During the 1980s, rock group The Beat sold blank cassette tapes as merchandise at their live shows. The band frequently encouraged fans and concert patrons to record their live performances instead of illegally copying their studio albums. The group's leader Paul Collins, believed this practice would satisfy a need for instant gratification while preventing the sales of their albums from diminishing.[citation needed]

La Route du Rock biannual music festival in France uses the tape image as part of the event's logo.[4]

The Pirate Bay logo with cassette and crossbones.

More recently, the pro-p2p file sharing group Downhill Battle has used the slogan "Home Taping Is Killing the Music Industry, and It's Fun" on T-shirts, and the BitTorrent website The Pirate Bay uses the logo of a pirate ship whose sails bear the "tape and bones." Additionally the Pirate Party UK has a version of the tape and bones with the logo "copyright is killing music - and it's legal" and the Swedish Piratbyrån is using the same tape and bones as their logo.[citation needed]

Similar rhetoric has continued; in 1982 Jack Valenti famously compared the VCR and its anticipated effect on the movie industry to the Boston Strangler, and in 2005 Mitch Bainwol of the RIAA claimed that CD burning is hurting music sales.[citation needed]

In March 2010, TalkTalk, as part of its campaign against the UK Government's filesharing proposals, created a spoof video entitled "Home Taping is Killing Music". The song was written and performed by singer/songwriter Dan Bull and featured lookalikes of Madonna, George Michael and Adam Ant lip-synching to the song.[5]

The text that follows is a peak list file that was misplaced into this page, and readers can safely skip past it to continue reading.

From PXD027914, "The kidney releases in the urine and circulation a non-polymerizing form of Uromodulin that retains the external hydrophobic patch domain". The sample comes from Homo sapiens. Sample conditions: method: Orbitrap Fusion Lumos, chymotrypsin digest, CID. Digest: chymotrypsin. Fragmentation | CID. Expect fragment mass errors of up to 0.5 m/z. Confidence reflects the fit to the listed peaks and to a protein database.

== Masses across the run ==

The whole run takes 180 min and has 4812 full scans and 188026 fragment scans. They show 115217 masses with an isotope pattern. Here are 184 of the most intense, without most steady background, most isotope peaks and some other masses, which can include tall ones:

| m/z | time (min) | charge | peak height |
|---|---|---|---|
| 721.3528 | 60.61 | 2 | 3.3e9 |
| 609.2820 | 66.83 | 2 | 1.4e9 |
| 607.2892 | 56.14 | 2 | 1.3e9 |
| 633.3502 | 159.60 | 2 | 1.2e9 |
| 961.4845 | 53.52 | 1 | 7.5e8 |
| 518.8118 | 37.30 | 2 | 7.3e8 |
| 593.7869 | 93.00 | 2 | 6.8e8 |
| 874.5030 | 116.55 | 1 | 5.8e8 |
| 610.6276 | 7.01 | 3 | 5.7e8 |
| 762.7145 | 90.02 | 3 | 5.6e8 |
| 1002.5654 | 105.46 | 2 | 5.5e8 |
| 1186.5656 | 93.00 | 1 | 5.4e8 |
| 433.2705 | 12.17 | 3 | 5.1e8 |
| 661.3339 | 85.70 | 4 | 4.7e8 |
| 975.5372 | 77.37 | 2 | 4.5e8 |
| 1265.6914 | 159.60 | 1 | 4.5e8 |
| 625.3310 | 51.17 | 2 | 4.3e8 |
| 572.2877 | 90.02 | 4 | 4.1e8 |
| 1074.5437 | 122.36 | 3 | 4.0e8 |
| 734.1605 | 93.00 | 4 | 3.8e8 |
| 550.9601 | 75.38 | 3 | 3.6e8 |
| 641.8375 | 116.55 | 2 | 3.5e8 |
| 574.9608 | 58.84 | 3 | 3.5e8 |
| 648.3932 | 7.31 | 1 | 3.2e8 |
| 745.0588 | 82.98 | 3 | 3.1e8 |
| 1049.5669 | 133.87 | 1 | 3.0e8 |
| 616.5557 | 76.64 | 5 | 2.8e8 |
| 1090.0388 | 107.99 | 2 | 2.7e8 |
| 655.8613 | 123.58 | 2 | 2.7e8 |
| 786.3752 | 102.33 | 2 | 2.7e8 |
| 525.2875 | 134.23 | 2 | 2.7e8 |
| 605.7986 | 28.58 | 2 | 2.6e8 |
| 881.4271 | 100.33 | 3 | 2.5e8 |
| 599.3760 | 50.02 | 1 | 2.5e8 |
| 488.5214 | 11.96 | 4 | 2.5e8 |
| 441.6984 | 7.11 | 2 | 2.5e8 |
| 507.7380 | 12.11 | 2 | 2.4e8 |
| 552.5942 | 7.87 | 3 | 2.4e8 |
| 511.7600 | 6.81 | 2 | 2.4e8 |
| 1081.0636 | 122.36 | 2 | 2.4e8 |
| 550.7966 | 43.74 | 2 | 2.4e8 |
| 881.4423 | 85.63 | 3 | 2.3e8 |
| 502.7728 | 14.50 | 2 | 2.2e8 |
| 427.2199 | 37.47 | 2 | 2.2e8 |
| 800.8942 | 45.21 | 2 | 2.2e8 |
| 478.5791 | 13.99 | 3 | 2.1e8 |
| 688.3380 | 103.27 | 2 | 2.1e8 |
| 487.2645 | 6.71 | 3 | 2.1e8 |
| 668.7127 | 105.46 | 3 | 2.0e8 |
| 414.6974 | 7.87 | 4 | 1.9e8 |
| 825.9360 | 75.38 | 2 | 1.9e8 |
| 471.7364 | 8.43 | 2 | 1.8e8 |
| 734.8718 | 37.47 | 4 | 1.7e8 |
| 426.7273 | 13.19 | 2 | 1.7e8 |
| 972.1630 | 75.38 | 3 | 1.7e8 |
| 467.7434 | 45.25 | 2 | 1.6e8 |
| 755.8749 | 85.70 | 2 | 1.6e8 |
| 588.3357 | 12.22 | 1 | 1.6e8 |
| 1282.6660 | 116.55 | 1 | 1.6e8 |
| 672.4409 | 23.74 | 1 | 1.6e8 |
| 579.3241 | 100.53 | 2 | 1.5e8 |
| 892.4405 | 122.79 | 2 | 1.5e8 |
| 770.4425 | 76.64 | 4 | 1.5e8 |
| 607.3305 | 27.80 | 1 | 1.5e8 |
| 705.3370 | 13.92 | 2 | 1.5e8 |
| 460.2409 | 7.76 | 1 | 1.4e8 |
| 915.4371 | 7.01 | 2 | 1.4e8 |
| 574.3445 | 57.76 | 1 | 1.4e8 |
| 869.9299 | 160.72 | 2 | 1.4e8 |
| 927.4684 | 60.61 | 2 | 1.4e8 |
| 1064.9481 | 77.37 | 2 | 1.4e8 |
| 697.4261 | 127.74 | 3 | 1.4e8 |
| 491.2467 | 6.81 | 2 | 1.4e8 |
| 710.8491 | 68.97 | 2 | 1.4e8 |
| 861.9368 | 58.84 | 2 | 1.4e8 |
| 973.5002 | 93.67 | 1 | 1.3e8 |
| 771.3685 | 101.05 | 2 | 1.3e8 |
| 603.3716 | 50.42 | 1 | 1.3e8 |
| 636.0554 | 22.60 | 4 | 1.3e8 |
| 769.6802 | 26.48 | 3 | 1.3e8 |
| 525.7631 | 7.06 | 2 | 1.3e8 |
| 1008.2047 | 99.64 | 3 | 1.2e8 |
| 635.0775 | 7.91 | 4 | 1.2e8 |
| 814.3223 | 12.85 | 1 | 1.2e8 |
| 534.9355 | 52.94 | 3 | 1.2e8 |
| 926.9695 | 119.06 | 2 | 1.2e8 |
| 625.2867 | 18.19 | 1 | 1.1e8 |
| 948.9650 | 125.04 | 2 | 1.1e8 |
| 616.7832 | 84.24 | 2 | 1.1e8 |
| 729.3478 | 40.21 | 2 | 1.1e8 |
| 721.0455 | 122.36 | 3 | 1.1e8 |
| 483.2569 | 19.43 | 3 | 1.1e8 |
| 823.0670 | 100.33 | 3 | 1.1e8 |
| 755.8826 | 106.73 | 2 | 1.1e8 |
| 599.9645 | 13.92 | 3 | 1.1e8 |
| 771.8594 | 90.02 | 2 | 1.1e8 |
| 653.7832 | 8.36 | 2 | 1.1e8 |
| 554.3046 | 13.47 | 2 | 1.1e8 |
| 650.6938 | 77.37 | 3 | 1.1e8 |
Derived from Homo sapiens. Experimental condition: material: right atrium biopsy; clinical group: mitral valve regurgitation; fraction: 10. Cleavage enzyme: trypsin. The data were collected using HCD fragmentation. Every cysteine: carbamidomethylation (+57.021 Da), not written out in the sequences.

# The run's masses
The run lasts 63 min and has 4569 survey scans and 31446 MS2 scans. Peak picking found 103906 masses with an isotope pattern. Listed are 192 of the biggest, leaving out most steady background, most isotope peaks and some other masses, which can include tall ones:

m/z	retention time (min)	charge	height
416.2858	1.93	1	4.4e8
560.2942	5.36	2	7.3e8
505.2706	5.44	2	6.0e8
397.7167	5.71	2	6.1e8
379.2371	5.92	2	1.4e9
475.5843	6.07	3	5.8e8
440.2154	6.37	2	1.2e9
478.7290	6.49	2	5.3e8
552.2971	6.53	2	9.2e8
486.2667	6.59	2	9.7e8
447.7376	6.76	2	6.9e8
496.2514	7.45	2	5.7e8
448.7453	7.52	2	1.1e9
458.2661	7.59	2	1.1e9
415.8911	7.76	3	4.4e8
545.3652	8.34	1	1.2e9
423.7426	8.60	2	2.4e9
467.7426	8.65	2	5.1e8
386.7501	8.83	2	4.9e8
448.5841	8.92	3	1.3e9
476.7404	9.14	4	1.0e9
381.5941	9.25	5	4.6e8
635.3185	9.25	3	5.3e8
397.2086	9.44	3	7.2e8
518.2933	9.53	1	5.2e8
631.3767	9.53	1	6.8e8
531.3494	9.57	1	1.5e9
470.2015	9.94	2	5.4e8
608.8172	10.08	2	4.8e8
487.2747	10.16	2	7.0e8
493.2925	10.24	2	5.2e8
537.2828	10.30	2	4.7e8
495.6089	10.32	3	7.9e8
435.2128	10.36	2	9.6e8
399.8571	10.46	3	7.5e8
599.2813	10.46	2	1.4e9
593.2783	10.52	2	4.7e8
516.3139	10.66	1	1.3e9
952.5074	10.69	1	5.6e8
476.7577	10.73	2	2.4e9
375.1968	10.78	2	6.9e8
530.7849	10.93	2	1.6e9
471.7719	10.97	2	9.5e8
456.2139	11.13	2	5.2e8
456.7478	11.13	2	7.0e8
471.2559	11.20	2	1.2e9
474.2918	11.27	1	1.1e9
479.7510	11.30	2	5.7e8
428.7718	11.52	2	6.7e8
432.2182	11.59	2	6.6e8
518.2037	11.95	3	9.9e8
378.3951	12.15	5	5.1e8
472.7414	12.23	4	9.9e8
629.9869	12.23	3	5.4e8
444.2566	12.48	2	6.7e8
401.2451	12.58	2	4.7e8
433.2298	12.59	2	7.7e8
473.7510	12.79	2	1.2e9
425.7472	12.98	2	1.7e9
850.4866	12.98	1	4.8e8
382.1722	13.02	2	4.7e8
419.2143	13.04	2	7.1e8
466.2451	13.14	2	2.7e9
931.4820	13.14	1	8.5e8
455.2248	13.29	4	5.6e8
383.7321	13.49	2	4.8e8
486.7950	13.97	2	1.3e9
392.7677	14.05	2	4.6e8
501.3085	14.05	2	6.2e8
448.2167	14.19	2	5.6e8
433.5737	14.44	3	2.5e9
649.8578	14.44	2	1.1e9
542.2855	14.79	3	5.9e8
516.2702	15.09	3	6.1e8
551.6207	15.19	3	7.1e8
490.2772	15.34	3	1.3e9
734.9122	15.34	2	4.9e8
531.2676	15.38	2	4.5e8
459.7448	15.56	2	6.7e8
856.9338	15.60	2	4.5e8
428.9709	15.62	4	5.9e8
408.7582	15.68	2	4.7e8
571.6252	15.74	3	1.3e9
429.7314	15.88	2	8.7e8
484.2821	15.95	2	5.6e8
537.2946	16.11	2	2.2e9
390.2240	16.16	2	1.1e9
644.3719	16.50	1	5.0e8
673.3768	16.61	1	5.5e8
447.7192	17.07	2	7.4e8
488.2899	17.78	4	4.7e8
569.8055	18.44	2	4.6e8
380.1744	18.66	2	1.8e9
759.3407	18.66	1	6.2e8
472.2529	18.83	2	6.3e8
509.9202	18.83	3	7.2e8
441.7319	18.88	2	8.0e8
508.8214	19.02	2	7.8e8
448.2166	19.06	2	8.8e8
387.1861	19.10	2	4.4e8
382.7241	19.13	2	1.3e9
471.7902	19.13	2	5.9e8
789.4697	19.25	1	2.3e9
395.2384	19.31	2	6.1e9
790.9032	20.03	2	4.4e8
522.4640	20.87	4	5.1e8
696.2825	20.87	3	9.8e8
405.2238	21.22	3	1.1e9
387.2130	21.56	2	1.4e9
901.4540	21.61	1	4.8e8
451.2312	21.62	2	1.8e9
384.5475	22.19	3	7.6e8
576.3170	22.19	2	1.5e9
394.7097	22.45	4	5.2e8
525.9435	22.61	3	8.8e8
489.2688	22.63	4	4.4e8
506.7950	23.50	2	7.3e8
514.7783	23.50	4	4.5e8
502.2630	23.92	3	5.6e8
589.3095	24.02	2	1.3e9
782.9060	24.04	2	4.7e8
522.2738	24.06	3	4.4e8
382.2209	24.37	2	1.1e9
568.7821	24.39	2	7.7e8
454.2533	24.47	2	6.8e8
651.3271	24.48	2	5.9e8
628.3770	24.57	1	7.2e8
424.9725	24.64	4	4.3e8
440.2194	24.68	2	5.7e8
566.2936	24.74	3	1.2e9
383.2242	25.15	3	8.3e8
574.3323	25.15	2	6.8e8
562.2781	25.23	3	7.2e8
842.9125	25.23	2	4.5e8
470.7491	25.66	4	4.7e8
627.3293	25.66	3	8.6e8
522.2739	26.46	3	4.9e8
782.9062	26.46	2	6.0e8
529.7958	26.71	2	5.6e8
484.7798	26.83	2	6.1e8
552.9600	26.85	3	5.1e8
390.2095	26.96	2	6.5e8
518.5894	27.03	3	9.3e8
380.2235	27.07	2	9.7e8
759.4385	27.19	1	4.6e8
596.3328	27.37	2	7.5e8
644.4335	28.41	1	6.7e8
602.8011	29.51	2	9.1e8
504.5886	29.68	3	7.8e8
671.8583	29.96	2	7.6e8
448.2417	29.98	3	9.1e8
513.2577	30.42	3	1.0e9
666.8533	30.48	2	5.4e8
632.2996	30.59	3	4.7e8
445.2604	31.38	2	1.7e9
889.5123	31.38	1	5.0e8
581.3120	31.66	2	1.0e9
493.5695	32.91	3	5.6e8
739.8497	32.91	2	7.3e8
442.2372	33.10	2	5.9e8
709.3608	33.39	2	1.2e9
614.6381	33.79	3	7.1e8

Other references[edit]

  • "Home Taping's Killing Music" is also the title of a short song by Misty's Big Adventure, a band from Birmingham, which takes the implications of this slogan to their illogical conclusion.
  • In 2005, Zane Lowe, a DJ on Radio 1, toured around the United Kingdom with the Home Taping Tour. The promotional materials for this tour bore the skull-and-bones logo.
  • The IT Crowd had a parody "Home Sewing is killing fashion" poster in Roy's kitchen, Roy also wears a "Home Taping is Killing Music" t-shirt in season four.
  • DIY punk band Bomb the Music Industry! parodied the logo with an iPod in place of the tape. This was created by frontman Jeff Rosenstock in an allusion to the band's policy of making their music available for free online, and it has been seen spray painted on their t-shirts.

See also[edit]

References[edit]

  1. ^ https://s3.amazonaws.com/static.kungfustore.com/system/photos/assets/5684/5684-max.jpg
  2. ^ Music Review: Billy Bragg Volume II - Community Care
  3. ^ Alex Sayf Cummings (2013). Democracy of Sound: Music Piracy and the Remaking of American Copyright in the Twentieth Century. Oxford University Press. p. 202. ISBN 9780199858224. 
  4. ^ Hervaud, Alexandre (1 September 2009). "Rock & Pirates à Saint Malo #1 : introduction" (in French). Libération. 
  5. ^ Heaney, Andrew (12 March 2010). "Dan Bull takes us back to the 80s when "home taping was killing music"". TalkTalk blogblog. 

External links[edit]